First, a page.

H/T: BBC (Here)
Romania bank to review ‘anti-Semitic’ Cristea coin
A man holds up a coin depicting Romania’s late Patriarch Miron Cristea, who led the Romanian Orthodox Church from 1925 to 1939 The coin angered Jews in Romania and a director at the Holocaust Memorial Museum in Washington DC
Romania’s central bank has denied anti-Semitism after minting a coin depicting the prime minister who stripped Jews of their citizenship in 1939.
Miron Cristea is one of five Romanian Orthodox Church patriarchs the bank has honoured with a silver-minted coin.
But after a complaint from the US Holocaust Memorial Museum, the bank’s governor has agreed to review the coin.
“We did not wish to send a racist, xenophobic or anti-Semitic message,” said Mugur Isarescu.”We respect the values of the nation and democracy,” he added.
Mr Cristea led Romania’s Orthodox Church between 1925 and 1939, and was the country’s prime minister from 1938-39.
As prime minister, he amended the citizenship law, thereby stripping 225,000 Jews (37% of the country’s Jewish population) of their Romanian citizenship.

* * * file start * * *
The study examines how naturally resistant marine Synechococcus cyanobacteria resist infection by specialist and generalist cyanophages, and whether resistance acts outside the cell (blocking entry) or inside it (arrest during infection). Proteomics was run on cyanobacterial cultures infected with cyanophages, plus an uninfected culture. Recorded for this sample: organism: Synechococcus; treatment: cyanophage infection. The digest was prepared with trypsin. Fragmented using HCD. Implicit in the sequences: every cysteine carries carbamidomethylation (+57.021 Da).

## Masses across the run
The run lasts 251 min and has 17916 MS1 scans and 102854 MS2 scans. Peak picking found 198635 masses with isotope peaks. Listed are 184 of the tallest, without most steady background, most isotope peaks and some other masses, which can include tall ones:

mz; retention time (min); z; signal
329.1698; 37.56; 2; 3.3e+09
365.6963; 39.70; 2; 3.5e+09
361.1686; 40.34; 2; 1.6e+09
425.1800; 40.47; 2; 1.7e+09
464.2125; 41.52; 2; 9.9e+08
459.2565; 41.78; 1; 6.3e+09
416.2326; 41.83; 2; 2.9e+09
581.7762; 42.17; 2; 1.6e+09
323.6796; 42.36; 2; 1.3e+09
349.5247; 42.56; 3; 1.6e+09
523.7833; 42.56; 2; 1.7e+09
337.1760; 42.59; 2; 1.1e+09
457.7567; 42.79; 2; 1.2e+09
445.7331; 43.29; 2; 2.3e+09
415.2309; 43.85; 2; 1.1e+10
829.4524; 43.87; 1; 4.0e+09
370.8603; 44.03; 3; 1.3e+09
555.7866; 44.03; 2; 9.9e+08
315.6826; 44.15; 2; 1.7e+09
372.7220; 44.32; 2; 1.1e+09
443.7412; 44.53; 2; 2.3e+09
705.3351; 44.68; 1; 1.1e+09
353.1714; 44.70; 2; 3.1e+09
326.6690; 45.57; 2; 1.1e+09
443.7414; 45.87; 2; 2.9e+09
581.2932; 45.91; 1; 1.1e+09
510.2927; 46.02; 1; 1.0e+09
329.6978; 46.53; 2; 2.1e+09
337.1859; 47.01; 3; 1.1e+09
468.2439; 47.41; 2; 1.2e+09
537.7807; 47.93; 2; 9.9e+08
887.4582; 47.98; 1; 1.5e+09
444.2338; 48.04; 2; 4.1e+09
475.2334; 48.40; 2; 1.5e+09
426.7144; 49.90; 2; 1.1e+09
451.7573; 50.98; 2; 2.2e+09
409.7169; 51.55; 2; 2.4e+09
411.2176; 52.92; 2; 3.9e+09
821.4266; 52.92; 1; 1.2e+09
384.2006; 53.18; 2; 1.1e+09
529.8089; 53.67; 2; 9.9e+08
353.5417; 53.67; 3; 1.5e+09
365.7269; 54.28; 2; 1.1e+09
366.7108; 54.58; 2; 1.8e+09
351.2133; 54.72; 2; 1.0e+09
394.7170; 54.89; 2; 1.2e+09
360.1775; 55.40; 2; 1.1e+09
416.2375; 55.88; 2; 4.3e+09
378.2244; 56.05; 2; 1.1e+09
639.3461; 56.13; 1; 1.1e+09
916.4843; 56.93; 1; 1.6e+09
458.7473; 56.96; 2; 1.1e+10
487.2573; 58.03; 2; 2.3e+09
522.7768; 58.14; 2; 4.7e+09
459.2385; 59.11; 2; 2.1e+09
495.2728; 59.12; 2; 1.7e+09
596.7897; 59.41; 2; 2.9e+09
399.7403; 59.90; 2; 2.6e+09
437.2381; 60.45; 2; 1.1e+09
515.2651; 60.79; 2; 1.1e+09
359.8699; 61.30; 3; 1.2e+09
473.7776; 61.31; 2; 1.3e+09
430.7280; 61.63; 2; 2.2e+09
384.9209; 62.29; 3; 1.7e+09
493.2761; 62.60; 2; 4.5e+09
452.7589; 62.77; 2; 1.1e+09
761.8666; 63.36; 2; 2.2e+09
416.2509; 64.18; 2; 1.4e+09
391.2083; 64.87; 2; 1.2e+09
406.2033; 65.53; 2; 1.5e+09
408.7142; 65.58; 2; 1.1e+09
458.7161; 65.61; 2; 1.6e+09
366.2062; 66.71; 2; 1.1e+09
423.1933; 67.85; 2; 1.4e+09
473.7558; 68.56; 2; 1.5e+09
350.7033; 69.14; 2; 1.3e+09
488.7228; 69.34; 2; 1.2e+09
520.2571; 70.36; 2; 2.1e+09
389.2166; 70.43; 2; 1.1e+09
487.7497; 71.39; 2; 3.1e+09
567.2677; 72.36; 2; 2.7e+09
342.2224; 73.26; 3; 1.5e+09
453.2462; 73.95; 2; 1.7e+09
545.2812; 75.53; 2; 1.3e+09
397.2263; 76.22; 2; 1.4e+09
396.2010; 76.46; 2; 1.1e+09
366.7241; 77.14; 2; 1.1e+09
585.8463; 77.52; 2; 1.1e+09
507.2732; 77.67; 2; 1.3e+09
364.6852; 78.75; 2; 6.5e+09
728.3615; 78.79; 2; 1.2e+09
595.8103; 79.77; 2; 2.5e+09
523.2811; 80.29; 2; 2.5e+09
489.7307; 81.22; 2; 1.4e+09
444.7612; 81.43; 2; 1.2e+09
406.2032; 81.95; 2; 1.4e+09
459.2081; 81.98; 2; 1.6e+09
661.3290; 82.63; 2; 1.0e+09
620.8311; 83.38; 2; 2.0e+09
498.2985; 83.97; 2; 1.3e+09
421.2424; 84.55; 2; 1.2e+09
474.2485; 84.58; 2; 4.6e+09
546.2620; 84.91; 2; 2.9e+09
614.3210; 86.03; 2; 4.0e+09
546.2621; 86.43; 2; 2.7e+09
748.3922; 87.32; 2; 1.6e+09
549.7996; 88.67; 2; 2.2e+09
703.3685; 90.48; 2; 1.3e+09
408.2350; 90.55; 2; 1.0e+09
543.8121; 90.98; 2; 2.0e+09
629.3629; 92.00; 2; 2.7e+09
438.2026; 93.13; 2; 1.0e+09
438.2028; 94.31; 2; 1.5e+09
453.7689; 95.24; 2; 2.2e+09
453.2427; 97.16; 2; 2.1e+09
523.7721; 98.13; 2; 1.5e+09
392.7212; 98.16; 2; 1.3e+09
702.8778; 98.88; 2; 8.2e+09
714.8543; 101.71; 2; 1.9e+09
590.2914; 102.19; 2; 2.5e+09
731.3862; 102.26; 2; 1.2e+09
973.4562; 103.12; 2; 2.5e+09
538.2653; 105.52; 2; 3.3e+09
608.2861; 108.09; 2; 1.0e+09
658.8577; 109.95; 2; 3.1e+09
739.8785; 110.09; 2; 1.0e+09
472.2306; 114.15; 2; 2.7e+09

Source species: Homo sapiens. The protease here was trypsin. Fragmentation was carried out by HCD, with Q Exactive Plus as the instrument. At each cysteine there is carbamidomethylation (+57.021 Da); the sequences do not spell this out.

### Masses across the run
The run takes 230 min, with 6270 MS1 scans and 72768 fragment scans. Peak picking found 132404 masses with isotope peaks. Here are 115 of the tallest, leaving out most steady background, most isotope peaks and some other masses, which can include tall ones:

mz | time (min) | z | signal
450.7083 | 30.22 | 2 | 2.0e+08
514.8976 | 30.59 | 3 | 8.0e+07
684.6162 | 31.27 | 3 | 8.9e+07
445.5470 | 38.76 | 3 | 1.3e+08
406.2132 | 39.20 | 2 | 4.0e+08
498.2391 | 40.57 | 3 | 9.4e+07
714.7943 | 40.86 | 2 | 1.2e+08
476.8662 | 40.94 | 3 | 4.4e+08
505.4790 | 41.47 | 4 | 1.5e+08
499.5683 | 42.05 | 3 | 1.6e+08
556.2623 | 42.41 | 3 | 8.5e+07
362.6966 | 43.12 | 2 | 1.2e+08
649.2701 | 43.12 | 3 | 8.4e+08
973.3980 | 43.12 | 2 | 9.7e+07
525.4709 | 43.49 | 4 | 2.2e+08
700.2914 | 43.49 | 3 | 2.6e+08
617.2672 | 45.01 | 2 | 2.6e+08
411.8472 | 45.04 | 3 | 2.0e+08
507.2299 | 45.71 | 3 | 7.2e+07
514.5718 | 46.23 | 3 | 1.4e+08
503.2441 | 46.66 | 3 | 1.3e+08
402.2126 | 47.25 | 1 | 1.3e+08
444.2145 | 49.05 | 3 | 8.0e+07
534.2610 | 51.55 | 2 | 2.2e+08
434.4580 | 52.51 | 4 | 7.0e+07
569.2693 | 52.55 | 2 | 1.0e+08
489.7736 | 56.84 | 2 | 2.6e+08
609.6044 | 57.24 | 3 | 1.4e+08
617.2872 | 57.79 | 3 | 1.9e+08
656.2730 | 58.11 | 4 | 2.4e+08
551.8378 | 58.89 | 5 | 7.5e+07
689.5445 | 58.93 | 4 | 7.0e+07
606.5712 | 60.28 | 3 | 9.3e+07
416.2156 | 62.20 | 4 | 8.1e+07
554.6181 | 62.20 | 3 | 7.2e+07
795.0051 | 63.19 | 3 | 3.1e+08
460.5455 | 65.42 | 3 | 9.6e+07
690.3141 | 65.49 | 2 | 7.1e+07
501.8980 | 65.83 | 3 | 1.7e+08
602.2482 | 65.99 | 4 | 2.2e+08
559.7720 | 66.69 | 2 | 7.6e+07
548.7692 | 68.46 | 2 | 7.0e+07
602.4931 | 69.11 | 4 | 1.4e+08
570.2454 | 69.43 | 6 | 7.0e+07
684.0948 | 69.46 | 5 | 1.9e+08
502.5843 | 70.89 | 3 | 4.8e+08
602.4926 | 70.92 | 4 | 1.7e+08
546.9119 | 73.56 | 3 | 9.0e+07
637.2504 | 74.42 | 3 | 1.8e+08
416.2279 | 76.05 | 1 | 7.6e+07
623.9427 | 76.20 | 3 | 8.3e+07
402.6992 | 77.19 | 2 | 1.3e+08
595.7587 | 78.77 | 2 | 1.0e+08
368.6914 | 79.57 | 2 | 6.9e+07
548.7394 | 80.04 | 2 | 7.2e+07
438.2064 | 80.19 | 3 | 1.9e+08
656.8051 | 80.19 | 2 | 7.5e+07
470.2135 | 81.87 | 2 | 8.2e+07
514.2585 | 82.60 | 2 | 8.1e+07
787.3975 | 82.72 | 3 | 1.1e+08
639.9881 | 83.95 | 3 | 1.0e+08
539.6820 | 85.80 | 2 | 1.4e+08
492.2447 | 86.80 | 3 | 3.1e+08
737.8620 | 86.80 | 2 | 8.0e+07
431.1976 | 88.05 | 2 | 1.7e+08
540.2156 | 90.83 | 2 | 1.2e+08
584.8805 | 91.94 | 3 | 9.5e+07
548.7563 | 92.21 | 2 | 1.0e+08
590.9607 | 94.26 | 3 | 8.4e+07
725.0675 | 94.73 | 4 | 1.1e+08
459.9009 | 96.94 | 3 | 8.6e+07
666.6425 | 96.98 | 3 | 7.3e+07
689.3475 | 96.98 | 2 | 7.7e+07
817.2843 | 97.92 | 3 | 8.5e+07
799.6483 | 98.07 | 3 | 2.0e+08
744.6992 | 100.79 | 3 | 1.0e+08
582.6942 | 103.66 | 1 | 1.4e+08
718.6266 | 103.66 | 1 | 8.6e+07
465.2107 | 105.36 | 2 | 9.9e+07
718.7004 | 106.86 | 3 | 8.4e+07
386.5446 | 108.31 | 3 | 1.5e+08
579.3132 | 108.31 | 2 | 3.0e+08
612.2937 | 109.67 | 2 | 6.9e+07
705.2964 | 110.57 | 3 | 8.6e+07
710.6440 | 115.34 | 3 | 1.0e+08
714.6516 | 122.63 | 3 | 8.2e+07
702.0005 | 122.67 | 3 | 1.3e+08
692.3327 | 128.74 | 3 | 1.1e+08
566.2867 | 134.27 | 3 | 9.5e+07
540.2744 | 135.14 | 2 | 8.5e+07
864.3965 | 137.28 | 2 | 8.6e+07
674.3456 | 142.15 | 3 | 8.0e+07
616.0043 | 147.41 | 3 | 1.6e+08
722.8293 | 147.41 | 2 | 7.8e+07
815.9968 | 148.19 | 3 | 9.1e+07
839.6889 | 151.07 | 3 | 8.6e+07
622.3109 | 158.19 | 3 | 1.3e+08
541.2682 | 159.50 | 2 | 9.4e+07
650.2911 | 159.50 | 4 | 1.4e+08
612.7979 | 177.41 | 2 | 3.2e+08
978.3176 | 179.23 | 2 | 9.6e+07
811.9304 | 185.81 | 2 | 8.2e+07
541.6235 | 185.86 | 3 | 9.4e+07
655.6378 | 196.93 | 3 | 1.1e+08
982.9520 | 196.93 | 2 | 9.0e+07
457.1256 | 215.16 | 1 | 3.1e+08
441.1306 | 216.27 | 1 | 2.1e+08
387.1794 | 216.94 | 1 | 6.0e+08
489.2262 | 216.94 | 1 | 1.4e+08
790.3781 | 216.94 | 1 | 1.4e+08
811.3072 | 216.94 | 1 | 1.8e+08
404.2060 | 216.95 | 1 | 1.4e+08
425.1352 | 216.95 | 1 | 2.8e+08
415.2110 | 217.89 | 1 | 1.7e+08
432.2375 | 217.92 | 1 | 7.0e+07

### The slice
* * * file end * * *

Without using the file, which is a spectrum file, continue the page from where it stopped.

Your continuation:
In a study published in 2004, an international commission of historians said that Mr Cristea had “demonised the Jews” and had called for their deportation.
Some 300,000 Jews and gypsies were killed in Romania during the Holocaust.After the new coin was minted, the National Bank of Romania received a letter of protest from a director at the United States Holocaust Memorial Museum, in Washington DC.
Radu Ioanid, who runs the museum’s international archives, said he was “shocked” by the coin and called for it to be withdrawn.
The coin also sparked protest from Romania’s Jewish community.
“I can’t understand how the patriarch managed to pass through the filter. It is known there are black stains connected to his attitude towards the Jews,” said Robert Schwartz, representative for Romanian Jews in the city of Cluj.
Mr Isarescu rejected accusations of racism, saying the bank was making “a clear distinction between the patriarch and the prime minister”.
But he said the bank had agreed to set up a commission that would “analyse the situation and come up with a solution”.
Mr Isarescu said the coin may be scrapped if it was considered to be anti-Semitic, which is illegal in Romania.
“The decision should be made public in a few days’ time,” he said.